Why Train In-Season & How To Do It

There’s no way I can train while I’m in-season. There’s no time, I’m already sore from practice / playing, I don’t want to train too hard and not be able to perform!

These are some of the many reasons I have heard for athletes not wanting to train in season. On the surface, I understand the concern. It is hard to fit in a training program to a schedule already full of sports / school / work / other commitments you may also have going on. However, it is the athletes that are willing to make these commitments that will truly see success in their sport. Why? Well for one, if you think that time commitments go down once you make it to the University / College level, the junior level, or even the pro levels you are insane. So if you are able to get used to the increased commitment to your schedule right now, then by the time you make it there you will transition easily. Second, if you stop working on building strength, endurance, power, etc. etc. etc. while you’re playing then the improvements you built during your off-season will continue to decrease as the season goes on and the games get more important. To put it simply you will be in the worst shape you are all season when the games matter most.

Now if that is the case, why would athletes feel it is even slightly reasonable not to train in-season? I really feel the answer to this question is easy. The training you are doing in season is terrible. When I look at most in-season training programs there is little to no regard for the actual schedule of the athlete. Coaches stick to their schedule regardless of what the athlete has coming up. This often results in tough workouts the day before a game which results in a fatigued athlete during the game and further results in the athlete feeling that “in-season training is simply not for me.”

How do we fix it?

First we need to understand that every athlete is different and their training must reflect that. As far as building the “perfect” in-season training program, I don’t believe this exists.

We must look at the variables at play. Athlete’s training experience, sport schedule, nutrition & sleep habits, as well as monitoring how the athlete is feeling on any given day. Programming for an athlete in-season is something I have struggled with in the past, but here is how I like to do it now.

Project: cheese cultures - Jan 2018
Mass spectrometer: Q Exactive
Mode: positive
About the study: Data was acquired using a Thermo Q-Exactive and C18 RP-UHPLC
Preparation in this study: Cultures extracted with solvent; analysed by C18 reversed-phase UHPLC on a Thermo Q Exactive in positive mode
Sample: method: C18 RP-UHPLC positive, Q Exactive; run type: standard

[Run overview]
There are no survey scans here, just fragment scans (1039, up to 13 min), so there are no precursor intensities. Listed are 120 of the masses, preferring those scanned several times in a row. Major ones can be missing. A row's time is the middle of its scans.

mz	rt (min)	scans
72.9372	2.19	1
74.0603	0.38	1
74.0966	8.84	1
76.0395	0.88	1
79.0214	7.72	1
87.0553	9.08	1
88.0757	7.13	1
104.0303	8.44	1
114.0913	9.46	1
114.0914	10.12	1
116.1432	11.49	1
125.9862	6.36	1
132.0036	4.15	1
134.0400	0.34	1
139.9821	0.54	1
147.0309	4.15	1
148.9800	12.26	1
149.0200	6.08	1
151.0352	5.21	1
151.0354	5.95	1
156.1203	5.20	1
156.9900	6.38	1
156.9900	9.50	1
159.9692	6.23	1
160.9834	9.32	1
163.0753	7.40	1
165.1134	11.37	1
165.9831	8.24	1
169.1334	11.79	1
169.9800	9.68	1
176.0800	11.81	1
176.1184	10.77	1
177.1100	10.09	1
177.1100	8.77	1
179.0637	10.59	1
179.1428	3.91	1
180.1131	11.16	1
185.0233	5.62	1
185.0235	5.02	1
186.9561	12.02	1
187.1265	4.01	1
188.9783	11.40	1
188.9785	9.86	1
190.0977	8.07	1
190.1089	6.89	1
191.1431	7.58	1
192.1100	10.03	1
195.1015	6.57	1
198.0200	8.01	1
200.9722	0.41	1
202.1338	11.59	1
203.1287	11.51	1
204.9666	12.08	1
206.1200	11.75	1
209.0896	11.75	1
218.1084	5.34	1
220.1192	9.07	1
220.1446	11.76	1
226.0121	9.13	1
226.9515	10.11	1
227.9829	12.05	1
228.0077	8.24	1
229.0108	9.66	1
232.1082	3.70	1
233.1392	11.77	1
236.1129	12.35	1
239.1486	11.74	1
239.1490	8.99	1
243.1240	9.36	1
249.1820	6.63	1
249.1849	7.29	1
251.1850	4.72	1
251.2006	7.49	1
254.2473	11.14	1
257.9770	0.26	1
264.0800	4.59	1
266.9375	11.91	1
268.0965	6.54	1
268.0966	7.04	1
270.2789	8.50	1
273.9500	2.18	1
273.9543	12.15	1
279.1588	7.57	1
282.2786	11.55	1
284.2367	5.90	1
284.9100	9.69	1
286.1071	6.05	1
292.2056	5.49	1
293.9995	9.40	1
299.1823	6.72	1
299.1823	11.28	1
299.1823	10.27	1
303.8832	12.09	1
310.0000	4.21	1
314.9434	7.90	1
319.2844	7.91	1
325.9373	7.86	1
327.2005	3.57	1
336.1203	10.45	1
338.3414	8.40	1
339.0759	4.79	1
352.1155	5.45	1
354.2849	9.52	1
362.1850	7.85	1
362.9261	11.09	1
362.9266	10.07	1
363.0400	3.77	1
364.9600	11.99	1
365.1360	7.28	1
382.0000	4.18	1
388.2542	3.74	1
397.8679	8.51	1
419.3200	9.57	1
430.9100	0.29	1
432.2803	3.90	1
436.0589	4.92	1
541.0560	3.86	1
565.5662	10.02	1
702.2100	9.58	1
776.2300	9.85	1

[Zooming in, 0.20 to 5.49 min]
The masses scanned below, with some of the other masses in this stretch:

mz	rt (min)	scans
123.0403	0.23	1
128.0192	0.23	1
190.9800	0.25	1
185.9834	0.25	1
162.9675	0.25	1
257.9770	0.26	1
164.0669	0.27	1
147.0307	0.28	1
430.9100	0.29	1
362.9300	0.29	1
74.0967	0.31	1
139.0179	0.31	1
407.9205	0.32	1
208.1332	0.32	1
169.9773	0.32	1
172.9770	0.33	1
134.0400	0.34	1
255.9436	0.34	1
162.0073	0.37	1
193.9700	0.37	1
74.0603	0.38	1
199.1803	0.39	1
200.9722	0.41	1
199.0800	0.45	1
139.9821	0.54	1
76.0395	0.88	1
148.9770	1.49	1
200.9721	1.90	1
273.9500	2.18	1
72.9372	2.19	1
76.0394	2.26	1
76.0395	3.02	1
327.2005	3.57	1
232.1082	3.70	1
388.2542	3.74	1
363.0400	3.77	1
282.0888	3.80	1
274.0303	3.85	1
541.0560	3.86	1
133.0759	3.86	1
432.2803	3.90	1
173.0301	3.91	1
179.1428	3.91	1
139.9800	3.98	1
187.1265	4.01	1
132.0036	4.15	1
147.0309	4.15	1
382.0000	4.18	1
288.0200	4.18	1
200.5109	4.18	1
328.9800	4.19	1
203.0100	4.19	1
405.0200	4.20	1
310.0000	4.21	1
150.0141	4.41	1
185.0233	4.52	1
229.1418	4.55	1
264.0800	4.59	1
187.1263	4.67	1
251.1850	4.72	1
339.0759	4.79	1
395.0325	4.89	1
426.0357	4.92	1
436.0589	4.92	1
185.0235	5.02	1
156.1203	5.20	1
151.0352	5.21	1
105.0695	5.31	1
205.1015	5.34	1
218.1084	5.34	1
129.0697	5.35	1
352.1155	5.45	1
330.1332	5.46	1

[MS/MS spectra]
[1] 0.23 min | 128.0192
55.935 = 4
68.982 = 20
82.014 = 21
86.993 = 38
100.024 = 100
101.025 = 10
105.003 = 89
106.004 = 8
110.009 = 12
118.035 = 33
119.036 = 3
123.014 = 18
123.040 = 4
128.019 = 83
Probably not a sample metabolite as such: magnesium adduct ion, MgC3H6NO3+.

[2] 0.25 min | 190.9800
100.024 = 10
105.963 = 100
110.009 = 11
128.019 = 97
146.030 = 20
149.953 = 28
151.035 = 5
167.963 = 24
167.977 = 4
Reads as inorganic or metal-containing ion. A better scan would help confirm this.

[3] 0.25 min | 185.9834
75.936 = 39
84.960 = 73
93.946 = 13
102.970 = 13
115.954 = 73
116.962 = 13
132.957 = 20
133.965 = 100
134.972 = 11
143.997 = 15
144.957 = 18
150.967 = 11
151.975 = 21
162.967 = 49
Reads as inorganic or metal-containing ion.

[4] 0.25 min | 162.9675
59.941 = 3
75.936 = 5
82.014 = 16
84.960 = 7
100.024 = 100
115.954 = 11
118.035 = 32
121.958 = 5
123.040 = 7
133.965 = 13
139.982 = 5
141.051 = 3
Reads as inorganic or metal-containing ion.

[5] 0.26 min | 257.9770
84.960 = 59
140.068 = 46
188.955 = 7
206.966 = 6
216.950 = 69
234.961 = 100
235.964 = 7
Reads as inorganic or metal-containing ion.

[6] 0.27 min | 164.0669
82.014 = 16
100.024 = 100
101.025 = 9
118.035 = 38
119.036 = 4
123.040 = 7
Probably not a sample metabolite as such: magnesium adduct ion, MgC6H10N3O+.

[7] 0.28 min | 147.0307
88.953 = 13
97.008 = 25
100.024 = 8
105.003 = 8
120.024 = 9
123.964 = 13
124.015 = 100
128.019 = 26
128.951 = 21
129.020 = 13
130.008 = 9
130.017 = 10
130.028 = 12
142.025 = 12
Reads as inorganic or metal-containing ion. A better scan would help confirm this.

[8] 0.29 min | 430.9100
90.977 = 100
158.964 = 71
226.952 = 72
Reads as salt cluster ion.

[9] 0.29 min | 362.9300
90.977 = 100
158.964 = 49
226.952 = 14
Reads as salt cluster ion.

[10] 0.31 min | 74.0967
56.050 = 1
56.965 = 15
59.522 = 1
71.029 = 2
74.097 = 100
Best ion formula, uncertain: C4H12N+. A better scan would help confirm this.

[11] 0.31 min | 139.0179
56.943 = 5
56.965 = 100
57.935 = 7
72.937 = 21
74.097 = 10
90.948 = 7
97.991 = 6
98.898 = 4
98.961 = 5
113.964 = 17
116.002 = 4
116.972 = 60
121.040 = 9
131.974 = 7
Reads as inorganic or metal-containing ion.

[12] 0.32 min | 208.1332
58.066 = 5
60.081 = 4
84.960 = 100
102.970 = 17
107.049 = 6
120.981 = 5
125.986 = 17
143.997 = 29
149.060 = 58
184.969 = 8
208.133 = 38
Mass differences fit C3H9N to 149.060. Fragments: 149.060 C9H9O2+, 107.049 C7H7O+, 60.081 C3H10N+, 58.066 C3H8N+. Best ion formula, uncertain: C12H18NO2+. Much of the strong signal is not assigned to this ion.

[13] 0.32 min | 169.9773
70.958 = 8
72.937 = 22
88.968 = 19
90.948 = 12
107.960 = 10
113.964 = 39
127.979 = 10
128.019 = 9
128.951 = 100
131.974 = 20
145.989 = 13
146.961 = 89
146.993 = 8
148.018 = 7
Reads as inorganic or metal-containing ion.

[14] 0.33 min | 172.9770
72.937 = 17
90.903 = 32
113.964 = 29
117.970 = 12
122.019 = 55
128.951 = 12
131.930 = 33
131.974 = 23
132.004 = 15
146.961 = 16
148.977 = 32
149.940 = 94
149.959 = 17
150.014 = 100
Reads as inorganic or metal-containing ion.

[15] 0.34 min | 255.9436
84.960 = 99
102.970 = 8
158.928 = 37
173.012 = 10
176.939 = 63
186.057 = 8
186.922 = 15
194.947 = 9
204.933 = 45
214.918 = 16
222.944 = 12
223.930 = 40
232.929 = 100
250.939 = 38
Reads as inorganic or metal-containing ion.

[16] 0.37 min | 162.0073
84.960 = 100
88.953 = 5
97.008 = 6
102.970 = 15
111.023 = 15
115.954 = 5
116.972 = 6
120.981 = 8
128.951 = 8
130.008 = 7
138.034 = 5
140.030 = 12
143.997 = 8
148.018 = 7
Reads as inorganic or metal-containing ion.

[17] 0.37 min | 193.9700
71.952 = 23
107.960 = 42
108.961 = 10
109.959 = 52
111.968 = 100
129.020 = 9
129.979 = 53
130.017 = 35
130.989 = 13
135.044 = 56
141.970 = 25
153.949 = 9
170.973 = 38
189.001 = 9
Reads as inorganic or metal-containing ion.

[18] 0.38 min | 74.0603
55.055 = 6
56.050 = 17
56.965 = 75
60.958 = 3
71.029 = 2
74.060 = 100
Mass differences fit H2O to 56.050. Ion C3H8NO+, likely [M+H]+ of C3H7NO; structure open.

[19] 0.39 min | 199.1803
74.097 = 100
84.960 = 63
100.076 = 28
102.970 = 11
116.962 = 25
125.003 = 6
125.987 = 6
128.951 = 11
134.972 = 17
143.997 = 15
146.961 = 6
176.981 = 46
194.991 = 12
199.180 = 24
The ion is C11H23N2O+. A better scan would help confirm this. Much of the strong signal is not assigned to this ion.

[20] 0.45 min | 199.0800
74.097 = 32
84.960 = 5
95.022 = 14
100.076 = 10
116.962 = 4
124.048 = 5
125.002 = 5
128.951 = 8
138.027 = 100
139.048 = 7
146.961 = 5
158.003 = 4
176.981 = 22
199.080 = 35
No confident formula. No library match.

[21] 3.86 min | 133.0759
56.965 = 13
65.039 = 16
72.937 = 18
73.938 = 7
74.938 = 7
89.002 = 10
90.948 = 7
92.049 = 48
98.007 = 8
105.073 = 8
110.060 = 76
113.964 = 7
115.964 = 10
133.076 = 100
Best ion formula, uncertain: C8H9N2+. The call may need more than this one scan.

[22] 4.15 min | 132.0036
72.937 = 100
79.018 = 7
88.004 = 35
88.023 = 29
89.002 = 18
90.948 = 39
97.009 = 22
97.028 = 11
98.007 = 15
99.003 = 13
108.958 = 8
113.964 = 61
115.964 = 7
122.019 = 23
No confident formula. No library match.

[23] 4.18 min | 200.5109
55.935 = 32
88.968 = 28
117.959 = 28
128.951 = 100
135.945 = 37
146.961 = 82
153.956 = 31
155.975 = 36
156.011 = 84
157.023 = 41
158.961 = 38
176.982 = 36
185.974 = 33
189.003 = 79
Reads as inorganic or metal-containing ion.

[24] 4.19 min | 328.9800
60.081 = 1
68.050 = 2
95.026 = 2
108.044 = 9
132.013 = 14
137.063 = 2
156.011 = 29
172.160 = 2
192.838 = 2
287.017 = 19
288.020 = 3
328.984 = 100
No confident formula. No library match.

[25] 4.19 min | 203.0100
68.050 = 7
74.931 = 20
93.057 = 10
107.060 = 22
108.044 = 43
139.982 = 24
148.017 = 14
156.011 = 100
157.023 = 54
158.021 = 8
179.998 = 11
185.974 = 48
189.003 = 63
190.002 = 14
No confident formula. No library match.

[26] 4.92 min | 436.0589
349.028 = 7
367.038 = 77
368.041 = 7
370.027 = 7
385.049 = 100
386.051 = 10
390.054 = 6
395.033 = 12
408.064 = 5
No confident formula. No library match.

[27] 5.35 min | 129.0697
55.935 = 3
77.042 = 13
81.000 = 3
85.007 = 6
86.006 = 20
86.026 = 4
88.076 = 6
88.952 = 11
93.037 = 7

First – Find the focus for the program. Most important here is to collaborate with your athlete. What do they need to improve on? You may have your ideas on this but the athlete will likely know best.

Second – Once I have my focus is create the “Minimum Viable Program” a concept I learned about from Mladen Jovanovic’s book “The Strength Training Manual”. This means creating what I would like to see the athlete do at a minimum within their week. For example if the focus of the program is explosive power;

1 strength session per week

2 explosive power sessions per week

1 aerobic session per week

Exact number of sessions will always change depending on variables I mentioned above. Then, once the program is complete I will add in some notes for the athlete of how to structure the program depending on their sport schedule.


Strength Session – Only done with 1 day break before game. (If you have a game friday do strength session on Wednesday)

Power session A – Day after game day

Power Session B – Can be done on practice day, never on game day

Aerobic Session – Done after games

This leaves the structure of any given week up to the needs of the athlete instead of a made up schedule that I come up with.

Finally, an extremely important part of in-season training is to make sure that the athlete is actually benefiting from the training sessions. How I like to make sure of this is to aim to get the athlete doing the most possible volume without feeling the fatigue during games. If the athlete is having a particularly difficult or stressful week (heavy at school, fighting with significant other, any other life stressors you can think of) I always try to make sure we are monitoring and adjusting training as needed to have the most positive benefit on their performance as possible. Sometimes this means taking some weight off the bar or doing a few less sprints during any given session to make sure they save their energy for what REALLY matters.

In-season training is an ever changing process to do it effectively. It is tough to put all the ideas into one blog post, but hopefully this has given you at least a start on how to develop your in-season training. Trying to theoretically discuss how to build an in-season program is much more difficult than having a specific athlete with specific needs right in front of you. I would love to hear thoughts on what you read here, or what you currently do in-season as well. Let’s all grow and develop together.